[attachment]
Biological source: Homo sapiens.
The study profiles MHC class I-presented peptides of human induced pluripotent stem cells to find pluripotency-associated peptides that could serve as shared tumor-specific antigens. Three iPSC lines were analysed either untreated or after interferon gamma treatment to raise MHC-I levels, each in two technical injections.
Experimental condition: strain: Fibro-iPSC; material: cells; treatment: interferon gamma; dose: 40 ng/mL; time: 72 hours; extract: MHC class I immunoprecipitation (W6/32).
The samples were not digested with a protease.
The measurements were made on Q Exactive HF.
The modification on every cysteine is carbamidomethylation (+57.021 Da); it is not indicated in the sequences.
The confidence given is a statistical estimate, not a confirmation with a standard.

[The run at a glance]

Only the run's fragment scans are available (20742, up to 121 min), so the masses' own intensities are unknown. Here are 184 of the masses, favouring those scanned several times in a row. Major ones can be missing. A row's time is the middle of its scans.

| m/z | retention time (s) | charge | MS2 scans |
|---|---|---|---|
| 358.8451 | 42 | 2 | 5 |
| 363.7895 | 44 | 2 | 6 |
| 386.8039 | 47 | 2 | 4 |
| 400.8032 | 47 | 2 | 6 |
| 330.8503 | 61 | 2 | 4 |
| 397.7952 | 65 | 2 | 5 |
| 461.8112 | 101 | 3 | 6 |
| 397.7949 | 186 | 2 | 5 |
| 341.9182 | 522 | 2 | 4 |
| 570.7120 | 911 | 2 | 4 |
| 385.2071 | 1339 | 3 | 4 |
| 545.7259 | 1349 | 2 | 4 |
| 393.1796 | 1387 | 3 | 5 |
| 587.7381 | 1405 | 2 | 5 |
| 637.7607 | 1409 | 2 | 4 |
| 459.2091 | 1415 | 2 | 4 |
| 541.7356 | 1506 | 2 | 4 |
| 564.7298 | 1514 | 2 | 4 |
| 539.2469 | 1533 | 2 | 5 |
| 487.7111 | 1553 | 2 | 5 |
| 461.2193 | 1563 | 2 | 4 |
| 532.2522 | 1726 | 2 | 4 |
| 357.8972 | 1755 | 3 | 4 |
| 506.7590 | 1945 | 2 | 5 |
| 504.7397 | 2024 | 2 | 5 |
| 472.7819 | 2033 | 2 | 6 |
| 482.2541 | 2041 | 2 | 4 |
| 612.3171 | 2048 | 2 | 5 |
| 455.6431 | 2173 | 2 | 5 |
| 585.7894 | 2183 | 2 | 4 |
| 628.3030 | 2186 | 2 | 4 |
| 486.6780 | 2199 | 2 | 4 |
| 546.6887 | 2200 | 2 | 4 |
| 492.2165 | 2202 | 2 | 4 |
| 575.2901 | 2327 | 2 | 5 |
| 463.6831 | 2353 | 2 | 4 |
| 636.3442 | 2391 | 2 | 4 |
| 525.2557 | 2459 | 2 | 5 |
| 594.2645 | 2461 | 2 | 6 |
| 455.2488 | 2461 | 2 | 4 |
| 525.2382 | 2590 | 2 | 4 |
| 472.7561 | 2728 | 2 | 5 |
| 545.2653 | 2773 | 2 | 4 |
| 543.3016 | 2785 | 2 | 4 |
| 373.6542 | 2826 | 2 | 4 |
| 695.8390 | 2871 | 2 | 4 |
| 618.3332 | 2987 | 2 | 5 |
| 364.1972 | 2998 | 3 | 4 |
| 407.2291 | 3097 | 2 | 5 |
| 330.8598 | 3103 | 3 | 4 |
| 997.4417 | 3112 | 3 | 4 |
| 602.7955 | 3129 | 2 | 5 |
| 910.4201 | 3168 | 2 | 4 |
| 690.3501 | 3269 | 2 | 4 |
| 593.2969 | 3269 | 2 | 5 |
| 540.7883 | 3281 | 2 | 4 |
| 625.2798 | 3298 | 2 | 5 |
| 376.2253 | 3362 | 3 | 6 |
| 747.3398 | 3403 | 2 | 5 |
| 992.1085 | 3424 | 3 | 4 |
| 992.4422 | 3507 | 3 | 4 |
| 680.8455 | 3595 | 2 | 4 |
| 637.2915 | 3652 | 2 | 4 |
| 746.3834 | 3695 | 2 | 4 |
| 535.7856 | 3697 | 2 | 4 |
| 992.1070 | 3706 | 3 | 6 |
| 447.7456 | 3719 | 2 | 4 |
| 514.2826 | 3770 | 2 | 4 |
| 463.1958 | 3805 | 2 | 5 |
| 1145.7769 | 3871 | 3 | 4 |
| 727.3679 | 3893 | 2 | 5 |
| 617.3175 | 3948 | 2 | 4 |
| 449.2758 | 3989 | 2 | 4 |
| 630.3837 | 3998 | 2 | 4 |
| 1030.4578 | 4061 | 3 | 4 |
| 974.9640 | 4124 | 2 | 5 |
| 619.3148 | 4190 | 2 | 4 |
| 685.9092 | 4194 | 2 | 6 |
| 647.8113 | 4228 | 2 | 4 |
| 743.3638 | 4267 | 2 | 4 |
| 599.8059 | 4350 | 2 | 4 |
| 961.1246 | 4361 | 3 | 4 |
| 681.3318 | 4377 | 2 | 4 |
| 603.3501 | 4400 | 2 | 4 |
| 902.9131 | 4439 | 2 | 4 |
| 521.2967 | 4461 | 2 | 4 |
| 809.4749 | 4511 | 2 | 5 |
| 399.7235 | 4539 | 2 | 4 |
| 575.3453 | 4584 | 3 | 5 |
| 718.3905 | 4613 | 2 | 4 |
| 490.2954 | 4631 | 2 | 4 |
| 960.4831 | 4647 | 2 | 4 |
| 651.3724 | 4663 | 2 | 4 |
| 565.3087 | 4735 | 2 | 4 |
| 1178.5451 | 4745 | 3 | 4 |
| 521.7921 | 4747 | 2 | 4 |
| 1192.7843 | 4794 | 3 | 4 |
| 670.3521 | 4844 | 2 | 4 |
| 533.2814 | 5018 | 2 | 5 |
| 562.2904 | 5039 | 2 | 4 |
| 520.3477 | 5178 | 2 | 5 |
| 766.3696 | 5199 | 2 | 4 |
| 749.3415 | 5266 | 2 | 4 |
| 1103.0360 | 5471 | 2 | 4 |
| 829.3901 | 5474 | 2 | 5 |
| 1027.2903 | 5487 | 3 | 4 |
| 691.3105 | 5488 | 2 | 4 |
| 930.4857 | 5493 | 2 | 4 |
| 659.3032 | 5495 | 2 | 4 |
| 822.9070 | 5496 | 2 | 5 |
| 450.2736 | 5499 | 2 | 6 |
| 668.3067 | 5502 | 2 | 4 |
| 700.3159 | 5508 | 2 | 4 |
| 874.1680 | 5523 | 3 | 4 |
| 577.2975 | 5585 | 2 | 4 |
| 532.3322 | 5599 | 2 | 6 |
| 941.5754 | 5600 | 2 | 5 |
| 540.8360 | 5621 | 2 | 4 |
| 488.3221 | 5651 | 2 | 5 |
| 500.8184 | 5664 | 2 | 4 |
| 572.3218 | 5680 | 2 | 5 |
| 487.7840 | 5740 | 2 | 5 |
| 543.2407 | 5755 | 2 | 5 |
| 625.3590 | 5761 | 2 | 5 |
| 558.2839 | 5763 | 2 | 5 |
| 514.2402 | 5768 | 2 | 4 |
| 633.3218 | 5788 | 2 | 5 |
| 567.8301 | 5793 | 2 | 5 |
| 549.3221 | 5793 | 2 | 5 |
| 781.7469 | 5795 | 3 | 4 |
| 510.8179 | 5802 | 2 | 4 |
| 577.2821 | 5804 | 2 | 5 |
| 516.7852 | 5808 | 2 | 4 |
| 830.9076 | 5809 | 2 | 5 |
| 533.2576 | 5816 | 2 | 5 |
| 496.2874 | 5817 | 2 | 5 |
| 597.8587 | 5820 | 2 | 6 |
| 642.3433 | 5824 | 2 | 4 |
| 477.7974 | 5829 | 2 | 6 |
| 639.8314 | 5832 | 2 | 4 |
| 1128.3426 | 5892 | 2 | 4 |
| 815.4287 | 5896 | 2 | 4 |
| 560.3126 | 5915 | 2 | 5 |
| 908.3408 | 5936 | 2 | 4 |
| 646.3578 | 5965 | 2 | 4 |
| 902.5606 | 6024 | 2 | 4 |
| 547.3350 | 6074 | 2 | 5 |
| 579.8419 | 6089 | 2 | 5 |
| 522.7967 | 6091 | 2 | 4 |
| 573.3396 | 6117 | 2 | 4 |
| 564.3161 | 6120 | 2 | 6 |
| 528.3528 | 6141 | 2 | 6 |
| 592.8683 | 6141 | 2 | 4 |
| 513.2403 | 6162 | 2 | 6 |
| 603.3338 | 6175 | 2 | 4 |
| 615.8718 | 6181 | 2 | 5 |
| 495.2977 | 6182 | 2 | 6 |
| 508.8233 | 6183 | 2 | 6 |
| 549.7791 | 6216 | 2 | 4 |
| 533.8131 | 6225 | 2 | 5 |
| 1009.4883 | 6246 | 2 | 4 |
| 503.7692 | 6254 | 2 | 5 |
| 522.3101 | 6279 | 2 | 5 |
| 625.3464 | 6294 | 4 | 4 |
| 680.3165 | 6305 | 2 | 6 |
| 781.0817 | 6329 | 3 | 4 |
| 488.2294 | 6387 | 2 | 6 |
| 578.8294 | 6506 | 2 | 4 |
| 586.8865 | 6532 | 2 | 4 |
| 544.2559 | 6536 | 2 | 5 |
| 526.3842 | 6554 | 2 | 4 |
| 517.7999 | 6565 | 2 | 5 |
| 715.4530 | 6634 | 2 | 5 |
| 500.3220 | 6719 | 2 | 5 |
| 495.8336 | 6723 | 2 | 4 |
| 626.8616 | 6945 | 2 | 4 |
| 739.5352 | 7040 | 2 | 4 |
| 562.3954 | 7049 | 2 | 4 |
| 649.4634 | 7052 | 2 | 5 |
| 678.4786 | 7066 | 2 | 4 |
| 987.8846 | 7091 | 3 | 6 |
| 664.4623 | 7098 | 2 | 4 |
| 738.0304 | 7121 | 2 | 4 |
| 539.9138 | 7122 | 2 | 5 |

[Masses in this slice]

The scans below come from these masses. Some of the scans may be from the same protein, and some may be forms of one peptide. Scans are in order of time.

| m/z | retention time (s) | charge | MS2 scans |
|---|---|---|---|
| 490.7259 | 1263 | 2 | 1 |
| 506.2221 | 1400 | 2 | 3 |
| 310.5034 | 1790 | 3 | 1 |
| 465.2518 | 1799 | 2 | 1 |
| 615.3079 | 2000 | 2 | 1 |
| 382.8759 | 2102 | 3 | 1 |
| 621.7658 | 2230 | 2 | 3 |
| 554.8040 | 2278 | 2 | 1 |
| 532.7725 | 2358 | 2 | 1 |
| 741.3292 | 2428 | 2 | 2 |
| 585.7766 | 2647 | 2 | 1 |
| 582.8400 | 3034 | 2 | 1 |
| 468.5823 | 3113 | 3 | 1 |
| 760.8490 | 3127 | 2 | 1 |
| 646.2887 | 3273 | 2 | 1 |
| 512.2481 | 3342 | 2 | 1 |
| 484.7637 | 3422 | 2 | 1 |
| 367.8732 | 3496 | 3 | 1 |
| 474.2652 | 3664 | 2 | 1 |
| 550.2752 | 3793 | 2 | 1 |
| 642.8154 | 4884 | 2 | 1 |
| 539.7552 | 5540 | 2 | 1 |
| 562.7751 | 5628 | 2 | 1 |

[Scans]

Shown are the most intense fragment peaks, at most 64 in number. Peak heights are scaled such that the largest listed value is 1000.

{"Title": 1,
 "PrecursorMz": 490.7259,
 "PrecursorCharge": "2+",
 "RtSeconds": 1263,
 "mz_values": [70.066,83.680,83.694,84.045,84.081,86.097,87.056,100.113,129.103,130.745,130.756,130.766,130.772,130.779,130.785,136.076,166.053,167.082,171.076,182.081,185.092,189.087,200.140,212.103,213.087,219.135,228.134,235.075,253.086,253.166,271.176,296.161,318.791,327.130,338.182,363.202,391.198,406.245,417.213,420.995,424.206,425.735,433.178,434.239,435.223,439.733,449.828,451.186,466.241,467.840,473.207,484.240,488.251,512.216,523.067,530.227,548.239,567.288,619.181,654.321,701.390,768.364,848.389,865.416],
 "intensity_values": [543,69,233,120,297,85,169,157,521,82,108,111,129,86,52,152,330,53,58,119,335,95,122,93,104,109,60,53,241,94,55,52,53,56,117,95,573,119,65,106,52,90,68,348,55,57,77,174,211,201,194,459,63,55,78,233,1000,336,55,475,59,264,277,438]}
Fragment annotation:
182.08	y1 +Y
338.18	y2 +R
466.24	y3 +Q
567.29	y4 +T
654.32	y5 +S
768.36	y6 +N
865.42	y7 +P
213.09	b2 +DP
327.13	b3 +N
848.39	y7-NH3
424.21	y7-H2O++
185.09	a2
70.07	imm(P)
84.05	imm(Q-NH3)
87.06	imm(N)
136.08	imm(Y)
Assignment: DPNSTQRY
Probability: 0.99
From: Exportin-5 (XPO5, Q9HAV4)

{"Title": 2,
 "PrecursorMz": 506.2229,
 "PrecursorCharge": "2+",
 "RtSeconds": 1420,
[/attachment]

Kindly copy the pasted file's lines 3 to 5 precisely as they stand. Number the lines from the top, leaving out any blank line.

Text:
Experimental condition: strain: Fibro-iPSC; material: cells; treatment: interferon gamma; dose: 40 ng/mL; time: 72 hours; extract: MHC class I immunoprecipitation (W6/32).
The samples were not digested with a protease.
The measurements were made on Q Exactive HF.